Stax Songwriter Series
In the final days of Stax Records’ waning dominance in the music marketplace, a final flicker of the company’s sonic and lyrical innovation climbed the charts as the label faded.
1974’s “Woman to Woman,” performed by newcomer Shirley Brown, reached number one on the Billboard R&B charts, where it remained for two weeks, and peaked at number 22 on the pop chart. The feat cemented the song as Stax’s last major chart success before the label’s closing, though the single was released on the short-lived Truth Records imprint.
The songwriters responsible for the hit, Eddie Marion, James Banks, and Henderson Thigpen, had been waiting, wishing they could become the next star-writing stable on staff at the Stax offices.
“Jim [Stewart] always believed, if you ever had a hit record, there was another one in you,” Henderson Thigpen told Rhodes College researchers in a 2017 interview. “So, only God knows what would’ve happened had [Stax Records] stayed open until 1978. We probably would’ve been really on fire then.”
In fact, the trio enjoyed success with the label following the original shuttering of its doors and the acquisition of its assets by Fantasy Records. Specifically, in 1978, Fantasy Records’ relaunched version of Stax Records released previously unheard material by the Bar-Kays, who had since moved on to Mercury Records, on the LP Money Talks. The album’s lead single, “Holy Ghost,” written by Banks, Thigpen, and Marion, proved the songwriting team’s ability to forecast the funk of the later 1970s, as the formerly discarded recording reached number 9 on the Billboard R&B charts, after spending a handful years on the shelf.
Of the three songwriters, Henderson Thigpen, raised on a farm in rural North Mississippi, where he continues to grow crops today, is perhaps the longest tenured in his association with Stax Records. He made the journey to Memphis in 1964 to decide what to do with his knack for poetry and storytelling. Accompanied by an uncle, he strolled into Black-owned radio station WLOK, where the staff suggested the young man find his way to Stax Records. There, the 16-year-old made the acquaintance of Estelle Axton, David Porter, and Deanie Parker. Parker co-wrote Thigpen’s earliest placement on the label, “It’s Catching” by Mable John, in 1966. During his earliest days at Stax, Thigpen made weekly trips to Memphis, whenever he completed his farm work, before eventually moving to Memphis to find employment at a trucking line.
While working to hone his writing craft Thigpen sought the advice of Homer Banks, who worked alongside Stax heavy-hitters to craft such hit singles as “If You’re Ready (Come Go With Me)” by the Staple Singers and “Who’s Making Love” by Johnnie Taylor. Banks introduced Thigpen to his twin brother, James Banks, another aspiring songwriter looking to replicate songwriting success within the Stax system. Together, they enlisted the help of Eddie Marion, an engineer in Stax’s demo studio, who granted James Banks and Thigpen regular access to Stax facilities, although they were not staff writers.
In an era in which Stax’s output began to outgrow the bandwidth of its South Memphis studio, the company geared up for a trip to Muscle Shoals in support of the Staple Singers. Producers and songwriters followed in tow. Banks, Thigpen, and Marion received no invitation but still decided to make the trip, shopping a collection of demos to Al Bell and the group of Stax staffers upon their arrival. None of their material landed with the Staple Singers, but the Bar-Kays producer Allen Jones made a bid on two singles, “It Ain’t Easy” and “You’re Still My Brother,” which both appeared on the group’s 1972 release “Do You See What I See?” In the same year, Thigpen, Banks, and Marion scored a regional hit on the Soul Children with “Don’t Take My Kindness for Weakness,” an anthem anchored by a confrontational chorus and a tinkering gospel-inspired organ riff.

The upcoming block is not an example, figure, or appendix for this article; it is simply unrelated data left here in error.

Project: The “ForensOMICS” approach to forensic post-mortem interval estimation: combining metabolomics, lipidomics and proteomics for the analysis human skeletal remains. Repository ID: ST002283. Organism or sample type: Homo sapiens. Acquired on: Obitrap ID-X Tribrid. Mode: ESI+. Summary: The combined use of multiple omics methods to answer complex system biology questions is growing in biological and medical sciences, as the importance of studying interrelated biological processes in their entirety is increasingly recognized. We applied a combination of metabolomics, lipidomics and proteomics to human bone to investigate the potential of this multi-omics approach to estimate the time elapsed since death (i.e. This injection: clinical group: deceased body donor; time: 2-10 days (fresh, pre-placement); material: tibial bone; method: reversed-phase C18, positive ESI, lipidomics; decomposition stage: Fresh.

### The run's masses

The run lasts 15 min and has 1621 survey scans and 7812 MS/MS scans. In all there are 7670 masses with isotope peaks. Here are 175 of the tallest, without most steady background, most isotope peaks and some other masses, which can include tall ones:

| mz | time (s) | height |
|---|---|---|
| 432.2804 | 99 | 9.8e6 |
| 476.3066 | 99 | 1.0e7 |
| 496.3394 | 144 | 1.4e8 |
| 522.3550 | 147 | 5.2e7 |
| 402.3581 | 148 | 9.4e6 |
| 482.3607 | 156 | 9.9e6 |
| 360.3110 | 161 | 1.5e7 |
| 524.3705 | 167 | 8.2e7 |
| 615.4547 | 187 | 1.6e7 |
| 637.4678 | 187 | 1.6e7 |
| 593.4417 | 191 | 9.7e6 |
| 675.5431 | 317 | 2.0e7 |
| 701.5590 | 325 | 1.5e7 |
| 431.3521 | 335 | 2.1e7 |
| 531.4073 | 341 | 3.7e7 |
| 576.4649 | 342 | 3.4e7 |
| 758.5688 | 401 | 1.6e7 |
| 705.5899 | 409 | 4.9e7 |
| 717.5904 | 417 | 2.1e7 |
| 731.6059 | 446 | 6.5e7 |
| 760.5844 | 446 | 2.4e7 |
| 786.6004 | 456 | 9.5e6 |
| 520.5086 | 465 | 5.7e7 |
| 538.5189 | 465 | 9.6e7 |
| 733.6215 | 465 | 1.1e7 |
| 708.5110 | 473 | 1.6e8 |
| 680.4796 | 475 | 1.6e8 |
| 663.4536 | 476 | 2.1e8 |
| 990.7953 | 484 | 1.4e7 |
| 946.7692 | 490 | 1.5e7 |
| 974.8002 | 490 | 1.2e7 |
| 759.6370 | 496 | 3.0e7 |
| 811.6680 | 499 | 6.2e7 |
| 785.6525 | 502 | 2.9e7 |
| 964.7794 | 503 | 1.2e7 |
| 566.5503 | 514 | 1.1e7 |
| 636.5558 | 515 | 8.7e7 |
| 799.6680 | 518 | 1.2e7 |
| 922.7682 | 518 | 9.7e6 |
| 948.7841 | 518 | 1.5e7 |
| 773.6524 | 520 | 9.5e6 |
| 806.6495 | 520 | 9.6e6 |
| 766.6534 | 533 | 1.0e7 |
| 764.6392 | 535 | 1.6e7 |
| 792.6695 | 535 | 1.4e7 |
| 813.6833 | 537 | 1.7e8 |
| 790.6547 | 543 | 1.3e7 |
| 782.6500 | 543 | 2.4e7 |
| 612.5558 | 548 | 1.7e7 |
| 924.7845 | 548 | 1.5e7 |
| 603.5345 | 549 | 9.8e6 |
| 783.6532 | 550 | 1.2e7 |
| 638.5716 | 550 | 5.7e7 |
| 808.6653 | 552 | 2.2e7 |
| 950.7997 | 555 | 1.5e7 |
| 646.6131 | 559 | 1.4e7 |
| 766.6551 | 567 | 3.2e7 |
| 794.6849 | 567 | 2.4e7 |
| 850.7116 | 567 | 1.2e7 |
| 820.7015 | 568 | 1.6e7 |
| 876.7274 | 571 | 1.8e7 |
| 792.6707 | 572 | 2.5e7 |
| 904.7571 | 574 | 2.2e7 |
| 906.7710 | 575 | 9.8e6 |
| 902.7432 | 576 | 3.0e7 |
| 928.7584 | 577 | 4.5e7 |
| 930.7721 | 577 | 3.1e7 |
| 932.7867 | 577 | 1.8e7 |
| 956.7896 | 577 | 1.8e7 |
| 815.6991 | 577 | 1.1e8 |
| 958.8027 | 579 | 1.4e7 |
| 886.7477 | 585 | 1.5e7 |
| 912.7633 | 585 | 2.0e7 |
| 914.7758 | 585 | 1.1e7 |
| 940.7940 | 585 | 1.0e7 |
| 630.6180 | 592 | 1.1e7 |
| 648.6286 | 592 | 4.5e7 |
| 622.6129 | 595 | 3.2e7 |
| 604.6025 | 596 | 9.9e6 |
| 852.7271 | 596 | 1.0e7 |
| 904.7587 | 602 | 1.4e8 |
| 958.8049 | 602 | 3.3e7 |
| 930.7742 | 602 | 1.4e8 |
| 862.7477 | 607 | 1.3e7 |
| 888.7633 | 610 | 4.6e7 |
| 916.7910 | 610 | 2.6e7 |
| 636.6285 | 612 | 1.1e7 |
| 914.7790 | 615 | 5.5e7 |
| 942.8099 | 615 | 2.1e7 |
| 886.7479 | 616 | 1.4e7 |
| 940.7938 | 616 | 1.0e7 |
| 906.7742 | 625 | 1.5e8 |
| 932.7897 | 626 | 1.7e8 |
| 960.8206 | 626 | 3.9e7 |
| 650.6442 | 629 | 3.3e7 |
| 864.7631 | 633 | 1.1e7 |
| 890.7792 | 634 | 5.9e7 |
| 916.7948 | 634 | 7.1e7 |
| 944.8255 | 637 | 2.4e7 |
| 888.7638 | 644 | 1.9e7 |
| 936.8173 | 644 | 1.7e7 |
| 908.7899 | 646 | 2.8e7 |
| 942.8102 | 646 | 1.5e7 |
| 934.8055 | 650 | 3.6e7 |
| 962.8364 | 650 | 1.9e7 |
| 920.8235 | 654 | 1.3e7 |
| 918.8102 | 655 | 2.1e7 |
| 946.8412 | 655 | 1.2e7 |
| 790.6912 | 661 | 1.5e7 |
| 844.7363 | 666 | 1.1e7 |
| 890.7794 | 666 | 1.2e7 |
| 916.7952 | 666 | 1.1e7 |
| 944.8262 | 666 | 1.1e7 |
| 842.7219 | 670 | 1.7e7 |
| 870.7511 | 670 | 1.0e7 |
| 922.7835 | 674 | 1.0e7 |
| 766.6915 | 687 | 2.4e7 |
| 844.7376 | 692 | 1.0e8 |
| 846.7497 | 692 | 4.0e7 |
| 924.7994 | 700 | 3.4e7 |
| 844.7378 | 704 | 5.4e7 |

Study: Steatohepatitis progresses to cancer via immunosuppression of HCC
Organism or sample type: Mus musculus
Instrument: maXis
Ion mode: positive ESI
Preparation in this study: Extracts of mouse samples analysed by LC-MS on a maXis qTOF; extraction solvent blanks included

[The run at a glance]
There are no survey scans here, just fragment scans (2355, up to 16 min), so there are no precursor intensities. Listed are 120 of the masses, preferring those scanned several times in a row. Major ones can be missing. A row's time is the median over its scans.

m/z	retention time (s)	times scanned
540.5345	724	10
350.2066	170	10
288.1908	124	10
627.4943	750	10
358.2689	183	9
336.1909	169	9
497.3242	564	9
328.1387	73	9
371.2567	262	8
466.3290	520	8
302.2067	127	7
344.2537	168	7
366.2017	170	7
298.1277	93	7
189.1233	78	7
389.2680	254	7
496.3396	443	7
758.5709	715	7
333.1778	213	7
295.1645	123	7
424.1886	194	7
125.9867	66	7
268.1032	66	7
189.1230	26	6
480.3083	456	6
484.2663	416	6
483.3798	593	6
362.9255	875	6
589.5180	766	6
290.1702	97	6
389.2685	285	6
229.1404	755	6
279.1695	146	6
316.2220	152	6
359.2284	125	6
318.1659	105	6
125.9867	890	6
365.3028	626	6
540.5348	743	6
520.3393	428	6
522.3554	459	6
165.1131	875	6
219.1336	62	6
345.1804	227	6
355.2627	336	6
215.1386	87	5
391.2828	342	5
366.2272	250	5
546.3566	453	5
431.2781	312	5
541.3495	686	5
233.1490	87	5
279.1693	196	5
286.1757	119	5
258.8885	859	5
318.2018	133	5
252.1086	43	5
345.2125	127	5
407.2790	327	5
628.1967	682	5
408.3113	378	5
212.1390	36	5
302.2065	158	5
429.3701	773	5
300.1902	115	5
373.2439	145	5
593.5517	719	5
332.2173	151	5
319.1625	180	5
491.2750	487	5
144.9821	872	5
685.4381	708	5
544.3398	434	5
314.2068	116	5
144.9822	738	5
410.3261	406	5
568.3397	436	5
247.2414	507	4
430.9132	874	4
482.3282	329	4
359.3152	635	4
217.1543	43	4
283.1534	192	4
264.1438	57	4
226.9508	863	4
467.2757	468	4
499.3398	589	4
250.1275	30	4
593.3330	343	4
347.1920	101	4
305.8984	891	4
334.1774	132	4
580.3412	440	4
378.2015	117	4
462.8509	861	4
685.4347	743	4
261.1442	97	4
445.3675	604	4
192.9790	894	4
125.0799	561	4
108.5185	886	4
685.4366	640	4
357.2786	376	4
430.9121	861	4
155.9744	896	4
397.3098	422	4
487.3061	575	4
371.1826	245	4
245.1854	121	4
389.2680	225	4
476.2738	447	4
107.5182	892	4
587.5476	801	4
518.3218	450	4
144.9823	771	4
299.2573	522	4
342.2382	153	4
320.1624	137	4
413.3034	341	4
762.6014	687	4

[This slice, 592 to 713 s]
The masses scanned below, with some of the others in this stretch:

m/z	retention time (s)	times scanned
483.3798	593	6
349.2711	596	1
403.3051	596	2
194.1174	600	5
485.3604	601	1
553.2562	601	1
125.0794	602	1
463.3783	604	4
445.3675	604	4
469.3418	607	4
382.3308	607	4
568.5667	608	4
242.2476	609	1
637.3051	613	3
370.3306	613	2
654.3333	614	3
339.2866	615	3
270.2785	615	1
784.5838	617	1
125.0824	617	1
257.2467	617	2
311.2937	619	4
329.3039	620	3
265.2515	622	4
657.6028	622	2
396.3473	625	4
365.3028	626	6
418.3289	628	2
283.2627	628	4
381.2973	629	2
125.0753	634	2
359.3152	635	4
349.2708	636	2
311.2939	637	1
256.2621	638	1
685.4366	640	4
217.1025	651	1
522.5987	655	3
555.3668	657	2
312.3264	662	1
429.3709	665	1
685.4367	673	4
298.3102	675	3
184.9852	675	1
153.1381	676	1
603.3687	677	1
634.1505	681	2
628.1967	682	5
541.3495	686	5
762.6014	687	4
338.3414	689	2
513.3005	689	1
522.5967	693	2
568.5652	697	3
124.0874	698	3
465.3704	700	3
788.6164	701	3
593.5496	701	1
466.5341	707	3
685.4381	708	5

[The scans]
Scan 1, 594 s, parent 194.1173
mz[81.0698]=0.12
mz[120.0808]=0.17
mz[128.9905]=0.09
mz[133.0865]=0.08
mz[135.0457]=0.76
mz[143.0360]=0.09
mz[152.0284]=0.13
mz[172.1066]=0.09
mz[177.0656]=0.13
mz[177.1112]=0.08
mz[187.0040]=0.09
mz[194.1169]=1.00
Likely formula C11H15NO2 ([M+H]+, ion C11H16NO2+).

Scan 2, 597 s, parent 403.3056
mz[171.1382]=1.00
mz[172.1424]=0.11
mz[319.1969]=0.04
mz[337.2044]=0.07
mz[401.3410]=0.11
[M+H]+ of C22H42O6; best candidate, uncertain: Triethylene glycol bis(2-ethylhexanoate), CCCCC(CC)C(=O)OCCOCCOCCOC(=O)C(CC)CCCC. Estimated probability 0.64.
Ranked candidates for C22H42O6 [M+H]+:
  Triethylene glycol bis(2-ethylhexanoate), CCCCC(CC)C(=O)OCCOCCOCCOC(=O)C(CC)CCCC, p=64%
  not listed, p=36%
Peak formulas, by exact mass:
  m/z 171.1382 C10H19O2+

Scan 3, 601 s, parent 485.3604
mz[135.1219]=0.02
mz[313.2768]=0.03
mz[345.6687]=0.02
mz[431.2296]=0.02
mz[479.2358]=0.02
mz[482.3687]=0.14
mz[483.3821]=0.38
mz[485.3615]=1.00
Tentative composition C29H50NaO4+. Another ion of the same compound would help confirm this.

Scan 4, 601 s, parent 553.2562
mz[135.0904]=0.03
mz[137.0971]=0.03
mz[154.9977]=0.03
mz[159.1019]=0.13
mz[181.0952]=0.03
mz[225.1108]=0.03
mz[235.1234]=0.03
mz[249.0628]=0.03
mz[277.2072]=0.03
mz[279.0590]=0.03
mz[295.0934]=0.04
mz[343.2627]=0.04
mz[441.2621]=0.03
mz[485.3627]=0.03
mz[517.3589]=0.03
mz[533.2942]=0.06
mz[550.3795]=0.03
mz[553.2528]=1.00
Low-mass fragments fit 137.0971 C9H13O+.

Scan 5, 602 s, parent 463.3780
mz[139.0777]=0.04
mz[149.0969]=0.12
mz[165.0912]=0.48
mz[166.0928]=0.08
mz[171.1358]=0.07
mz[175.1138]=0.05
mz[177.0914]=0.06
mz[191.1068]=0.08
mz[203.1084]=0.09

The songwriting team made two contributions to Inez Foxx’s debut Stax LP Inez Foxx at Memphis in the form of album opener “There’s a Hand That’s Reaching Out” and “You Don’t Want My Love (All You Want Is My Loving).”
Hoping to continue their working relationship, Thigpen pitched a song to Foxx that evolved from a conversation he’d overheard while listening to his wife on the phone detailing two women hashing out their love for the same man. James Banks posed the idea to begin the song with a spoken monologue that realistically mirrored a phone call. Though the men relayed a demo version of the track to Foxx’s producer, Randy Stewart, Foxx balked at the song’s spoken-word elements, suggesting it might be better suited for Isaac Hayes. However, Booker T. & The MG’s drummer Al Jackson, Jr. picked up the demo while in a session with Shirley Brown, after blues guitarist and Stax luminary Albert King brought her in to record.
The song lives on as Brown’s seminal hit and a longstanding cultural sensation, revered for flipping the ballad on its head. In 1978, Barbara Mandrell successfully crossed the song over to the country charts, peaking at number 4. The hip-hop generation embraced the song in 1994, when Death Row Records singer Jewell covered the song for inclusion on Snoop Doggy Dogg’s Murder Was the Case film soundtrack. A video produced for the cover version starred Academy Award®-winning actress Regina King. Jewell’s cover peaked at number 16 on the Billboard R&B charts.
Today, the song continues to live on in the realm of social media, where it is regularly referenced and spoofed in memes, often utilized to address tough conversations between two parties, in the spirit of the original song’s cheeky message about a fallout caused by infidelity.